Given the continuing war in Iraq, the United States is not in a position to invade Iran, but missile strikes might be a viable option, he said. Obama conceded that such strikes might further strain relations between the U.S. and the Arab world.
"In light of the fact that we're now in Iraq, with all the problems in terms of perceptions about America that have been created, us launching some missile strikes into Iran is not the optimal position for us to be in," he said.
"On the other hand, having a radical Muslim theocracy in possession of nuclear weapons is worse. So I guess my instinct would be to err on not having those weapons in the possession of the ruling clerics of Iran. ... And I hope it doesn't get to that point. But realistically, as I watch how this thing has evolved, I'd be surprised if Iran blinked at this point."
He also said:
“Make no mistake, if the Iranians and Syrians think they can use Iraq as another Afghanistan or a staging area from which to attack Israel or other countries, they are badly mistaken. It is in our national interest to prevent this from happening.”
Does all of this suggest that he has a "fundamentally different view" from Sen. Clinton when it comes to Iran? It is hard to argue that that is the case. In other words, looking at both Iraq and Iran, the differences in views and vision between Sen. Obama and Sen. Clinton, outside of Sen. Obama's commendable original opposition to the start of the Iraq war before he was part of the U.S. Senate, don't amount to much at all.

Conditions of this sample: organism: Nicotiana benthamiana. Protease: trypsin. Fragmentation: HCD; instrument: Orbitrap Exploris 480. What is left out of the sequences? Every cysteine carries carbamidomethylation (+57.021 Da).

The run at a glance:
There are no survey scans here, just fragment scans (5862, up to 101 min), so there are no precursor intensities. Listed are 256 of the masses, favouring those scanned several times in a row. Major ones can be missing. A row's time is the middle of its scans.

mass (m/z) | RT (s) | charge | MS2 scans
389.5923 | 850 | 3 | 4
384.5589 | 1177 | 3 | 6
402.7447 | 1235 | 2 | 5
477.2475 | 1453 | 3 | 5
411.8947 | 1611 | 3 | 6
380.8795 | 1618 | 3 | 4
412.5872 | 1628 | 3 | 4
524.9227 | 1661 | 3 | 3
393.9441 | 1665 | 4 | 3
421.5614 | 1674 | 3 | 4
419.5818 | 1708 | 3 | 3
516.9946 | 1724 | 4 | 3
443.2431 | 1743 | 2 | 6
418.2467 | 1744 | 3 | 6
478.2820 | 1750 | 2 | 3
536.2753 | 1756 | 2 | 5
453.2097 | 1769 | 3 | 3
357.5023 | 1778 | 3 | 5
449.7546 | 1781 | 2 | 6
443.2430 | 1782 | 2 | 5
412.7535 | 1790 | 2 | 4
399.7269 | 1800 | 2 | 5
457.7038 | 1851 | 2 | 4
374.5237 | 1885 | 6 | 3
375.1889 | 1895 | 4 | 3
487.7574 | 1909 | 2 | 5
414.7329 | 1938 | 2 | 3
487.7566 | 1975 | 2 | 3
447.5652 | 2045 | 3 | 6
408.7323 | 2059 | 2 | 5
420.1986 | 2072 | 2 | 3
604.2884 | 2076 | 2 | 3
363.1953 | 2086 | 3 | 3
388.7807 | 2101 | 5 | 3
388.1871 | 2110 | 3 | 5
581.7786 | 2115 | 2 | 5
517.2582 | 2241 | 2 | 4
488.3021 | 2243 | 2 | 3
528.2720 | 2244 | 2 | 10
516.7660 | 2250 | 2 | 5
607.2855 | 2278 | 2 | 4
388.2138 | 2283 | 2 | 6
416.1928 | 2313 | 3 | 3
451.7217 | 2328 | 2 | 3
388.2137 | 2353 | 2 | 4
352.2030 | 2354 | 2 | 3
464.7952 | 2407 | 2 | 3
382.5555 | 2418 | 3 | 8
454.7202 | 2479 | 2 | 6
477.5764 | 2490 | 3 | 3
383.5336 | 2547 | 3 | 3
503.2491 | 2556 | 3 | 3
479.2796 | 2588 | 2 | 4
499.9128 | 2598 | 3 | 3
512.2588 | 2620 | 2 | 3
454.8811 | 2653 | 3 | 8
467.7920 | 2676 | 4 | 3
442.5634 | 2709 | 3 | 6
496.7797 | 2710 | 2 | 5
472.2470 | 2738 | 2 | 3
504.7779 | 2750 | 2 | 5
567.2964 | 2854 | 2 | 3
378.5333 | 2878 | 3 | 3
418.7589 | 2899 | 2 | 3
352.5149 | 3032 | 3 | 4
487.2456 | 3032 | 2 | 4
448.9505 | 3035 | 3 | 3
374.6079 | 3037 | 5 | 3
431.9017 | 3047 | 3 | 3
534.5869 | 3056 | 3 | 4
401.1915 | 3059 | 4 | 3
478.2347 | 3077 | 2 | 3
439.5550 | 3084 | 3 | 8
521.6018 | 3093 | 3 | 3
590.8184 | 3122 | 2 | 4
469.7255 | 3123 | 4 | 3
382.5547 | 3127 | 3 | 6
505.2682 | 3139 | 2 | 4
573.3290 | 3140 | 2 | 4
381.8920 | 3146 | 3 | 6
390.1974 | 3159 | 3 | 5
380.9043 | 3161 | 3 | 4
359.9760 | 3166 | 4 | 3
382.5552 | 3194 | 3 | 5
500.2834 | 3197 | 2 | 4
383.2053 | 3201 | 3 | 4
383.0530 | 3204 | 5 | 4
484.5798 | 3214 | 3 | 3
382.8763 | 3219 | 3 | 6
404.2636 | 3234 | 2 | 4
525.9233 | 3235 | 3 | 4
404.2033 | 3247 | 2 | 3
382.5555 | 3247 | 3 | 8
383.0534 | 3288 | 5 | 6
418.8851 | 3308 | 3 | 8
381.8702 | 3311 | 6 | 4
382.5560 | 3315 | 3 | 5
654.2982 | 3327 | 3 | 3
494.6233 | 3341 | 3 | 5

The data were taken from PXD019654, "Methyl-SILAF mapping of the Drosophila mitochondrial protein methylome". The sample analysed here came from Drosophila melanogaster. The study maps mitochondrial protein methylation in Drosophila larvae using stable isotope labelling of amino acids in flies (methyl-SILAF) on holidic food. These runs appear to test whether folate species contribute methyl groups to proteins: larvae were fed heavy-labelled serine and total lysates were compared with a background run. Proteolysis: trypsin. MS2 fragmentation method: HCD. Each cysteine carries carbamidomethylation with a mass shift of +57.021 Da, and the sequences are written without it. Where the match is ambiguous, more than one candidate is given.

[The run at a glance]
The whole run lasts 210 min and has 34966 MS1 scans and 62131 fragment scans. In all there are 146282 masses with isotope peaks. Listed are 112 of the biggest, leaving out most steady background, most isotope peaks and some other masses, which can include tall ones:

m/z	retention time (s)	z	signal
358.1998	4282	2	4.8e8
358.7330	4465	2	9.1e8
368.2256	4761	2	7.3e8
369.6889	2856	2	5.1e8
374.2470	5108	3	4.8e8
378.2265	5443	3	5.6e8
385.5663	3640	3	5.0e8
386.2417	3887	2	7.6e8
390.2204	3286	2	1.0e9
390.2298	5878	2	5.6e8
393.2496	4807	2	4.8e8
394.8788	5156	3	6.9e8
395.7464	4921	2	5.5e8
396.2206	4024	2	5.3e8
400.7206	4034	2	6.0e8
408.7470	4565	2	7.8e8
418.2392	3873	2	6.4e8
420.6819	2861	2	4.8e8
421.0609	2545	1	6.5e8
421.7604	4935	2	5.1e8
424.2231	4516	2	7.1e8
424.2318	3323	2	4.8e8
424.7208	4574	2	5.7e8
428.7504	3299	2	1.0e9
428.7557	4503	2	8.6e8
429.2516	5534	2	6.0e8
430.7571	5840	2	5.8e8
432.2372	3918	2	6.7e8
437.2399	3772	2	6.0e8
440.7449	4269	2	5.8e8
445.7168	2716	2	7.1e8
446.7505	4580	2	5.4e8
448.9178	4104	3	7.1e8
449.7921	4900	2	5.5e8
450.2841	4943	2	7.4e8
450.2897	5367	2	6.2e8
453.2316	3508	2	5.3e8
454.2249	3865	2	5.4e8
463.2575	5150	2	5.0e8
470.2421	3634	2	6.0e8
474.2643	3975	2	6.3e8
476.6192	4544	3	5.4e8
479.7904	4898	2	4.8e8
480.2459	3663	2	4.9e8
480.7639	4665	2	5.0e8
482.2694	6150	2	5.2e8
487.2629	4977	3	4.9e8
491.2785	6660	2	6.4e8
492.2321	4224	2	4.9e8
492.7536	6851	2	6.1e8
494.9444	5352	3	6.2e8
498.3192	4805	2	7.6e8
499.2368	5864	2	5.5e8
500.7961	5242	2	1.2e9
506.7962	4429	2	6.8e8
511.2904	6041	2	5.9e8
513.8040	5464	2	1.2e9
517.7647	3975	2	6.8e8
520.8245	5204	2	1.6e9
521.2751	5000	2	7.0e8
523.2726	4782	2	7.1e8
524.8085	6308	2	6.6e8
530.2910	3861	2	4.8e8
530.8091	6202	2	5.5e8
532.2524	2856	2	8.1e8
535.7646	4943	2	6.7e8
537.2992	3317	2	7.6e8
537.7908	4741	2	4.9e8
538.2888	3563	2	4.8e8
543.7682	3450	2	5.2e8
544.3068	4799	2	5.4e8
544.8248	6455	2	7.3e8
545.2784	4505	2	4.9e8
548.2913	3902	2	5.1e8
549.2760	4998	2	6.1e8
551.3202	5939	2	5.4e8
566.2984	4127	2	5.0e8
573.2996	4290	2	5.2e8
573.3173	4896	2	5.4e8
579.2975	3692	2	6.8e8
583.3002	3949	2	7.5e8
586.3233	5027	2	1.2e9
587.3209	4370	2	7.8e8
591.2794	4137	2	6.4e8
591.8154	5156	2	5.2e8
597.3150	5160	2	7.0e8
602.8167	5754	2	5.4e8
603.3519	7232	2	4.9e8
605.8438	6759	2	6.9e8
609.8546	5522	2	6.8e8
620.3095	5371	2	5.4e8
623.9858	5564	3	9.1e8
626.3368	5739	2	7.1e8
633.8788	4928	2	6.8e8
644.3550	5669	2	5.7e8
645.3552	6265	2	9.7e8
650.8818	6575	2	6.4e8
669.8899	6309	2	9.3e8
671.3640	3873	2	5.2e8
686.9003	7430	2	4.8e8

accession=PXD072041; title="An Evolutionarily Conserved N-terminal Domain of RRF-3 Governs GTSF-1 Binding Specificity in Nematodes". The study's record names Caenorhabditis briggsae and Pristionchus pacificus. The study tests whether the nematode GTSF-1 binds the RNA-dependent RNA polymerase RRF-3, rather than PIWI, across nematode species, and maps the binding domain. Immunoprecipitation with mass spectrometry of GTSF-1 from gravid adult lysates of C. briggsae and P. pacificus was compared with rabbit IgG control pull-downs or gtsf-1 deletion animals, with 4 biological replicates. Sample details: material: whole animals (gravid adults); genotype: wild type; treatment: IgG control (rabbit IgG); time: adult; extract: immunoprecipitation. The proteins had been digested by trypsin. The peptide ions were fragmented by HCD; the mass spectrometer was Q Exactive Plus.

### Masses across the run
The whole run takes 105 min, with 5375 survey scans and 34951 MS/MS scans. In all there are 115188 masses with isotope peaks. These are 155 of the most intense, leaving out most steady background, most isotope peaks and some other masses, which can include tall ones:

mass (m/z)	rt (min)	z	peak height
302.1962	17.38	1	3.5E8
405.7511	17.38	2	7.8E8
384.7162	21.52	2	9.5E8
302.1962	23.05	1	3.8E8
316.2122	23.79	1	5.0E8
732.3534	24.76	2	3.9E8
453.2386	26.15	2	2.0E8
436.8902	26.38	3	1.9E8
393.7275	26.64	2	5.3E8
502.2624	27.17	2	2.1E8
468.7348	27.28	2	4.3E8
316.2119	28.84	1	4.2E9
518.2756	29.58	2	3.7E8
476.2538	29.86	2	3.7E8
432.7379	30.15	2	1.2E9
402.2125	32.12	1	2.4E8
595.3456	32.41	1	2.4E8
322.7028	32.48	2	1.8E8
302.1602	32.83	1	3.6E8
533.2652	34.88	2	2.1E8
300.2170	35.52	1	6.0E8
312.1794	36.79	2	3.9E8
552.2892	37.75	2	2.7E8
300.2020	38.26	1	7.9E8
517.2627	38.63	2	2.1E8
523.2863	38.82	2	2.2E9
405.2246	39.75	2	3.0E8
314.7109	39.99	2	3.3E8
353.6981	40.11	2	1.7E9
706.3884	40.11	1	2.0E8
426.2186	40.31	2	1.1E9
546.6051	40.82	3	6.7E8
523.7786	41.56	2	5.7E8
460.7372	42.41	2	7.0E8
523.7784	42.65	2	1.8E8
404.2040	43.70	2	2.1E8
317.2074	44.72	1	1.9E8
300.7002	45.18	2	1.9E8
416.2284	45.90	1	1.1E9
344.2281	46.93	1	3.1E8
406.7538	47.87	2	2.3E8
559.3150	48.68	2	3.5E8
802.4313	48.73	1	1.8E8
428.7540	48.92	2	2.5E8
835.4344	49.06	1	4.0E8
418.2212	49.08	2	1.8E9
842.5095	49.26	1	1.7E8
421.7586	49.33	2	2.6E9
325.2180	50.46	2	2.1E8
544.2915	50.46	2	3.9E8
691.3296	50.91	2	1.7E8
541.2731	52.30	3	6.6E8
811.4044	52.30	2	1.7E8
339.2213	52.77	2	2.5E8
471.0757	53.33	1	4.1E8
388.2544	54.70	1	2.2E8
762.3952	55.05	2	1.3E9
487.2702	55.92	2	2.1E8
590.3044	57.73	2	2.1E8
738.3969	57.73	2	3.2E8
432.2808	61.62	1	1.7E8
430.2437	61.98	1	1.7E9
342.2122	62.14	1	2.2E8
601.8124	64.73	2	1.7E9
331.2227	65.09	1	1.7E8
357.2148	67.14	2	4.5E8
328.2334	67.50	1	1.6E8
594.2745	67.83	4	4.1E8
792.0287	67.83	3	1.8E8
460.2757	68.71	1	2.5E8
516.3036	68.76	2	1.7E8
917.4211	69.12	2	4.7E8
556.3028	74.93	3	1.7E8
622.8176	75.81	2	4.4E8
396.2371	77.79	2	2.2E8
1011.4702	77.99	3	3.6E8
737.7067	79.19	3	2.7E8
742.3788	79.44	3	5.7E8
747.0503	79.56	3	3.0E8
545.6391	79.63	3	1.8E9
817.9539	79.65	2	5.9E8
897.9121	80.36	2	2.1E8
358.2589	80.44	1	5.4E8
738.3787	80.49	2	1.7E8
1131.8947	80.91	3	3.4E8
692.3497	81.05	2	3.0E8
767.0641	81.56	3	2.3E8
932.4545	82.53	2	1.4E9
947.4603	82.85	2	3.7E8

In this post, I completed a first look comparison of the voting records of Senators Clinton, Edwards and Obama on the topic of Iraq and a comparison of their go-forward positions on Iraq and Iran. The main observations I'd like to make based on this are as follows:
Sen. Obama v. Sen. Clinton
IRAQ: Outside of Sen. Obama's prescient and commendable opposition to the Iraq vote/war in 2002, his voting record on Iraq has been virtually identical to that of Sen. Clinton - indicating that his actions on Iraq have been barely different from Sen. Clinton's. There are also no significant differences between Sen. Obama's vision and Sen. Clinton's vision on how they would deal with Iraq as President - the differences are arguably nuances.
IRAN: On Iran, despite Sen. Obama's criticism of Sen. Clinton's support for the toothless Kyl-Lieberman "Sense of the Senate" resolution, his support for a Bill earlier in 2007 that called for the designation of Iran's Revolutionary Guards as a terrorist organization, his views on the threat posed by a nuclear Iran and on Iran's support for terrorism inside Iraq, and his views on the options he would consider using to deal with Iran, do not differ in any significant way from the vision of Sen. Clinton.
Hence, Sen. Obama's claim that he is "fundamentally different" from Sen. Clinton hinges almost entirely on the fact that he was against the Iraq war from the beginning. There is little "fundamental difference" between them on how they acted in Congress and how they would address Iraq and Iran going forward.
Sen. Edwards v. Sen. Clinton
IRAQ: Sen. Edwards was actually even more hawkish against Iraq in the 2002-2003 timeframe and voted against key progressive amendments that Sen. Clinton supported (a 1-year limit on the authorization, raising taxes to fund the war, a report to examine intelligence manipulation by the Bush administration in the run-up to the war). Outside of that, their voting records on Iraq are largely similar (he missed several votes during his 2004 Presidential campaign). Since then Sen. Edwards has conceded that his support for the Iraq war was wrong and a mistake. For her part, Sen. Clinton expressed regret for "giving George Bush the authority that he misused and abused" (on Iraq). Looking ahead, the Iraq policies of Sen. Clinton and Sen. Edwards are very similar and seem to differ mostly in nuance rather than in substance.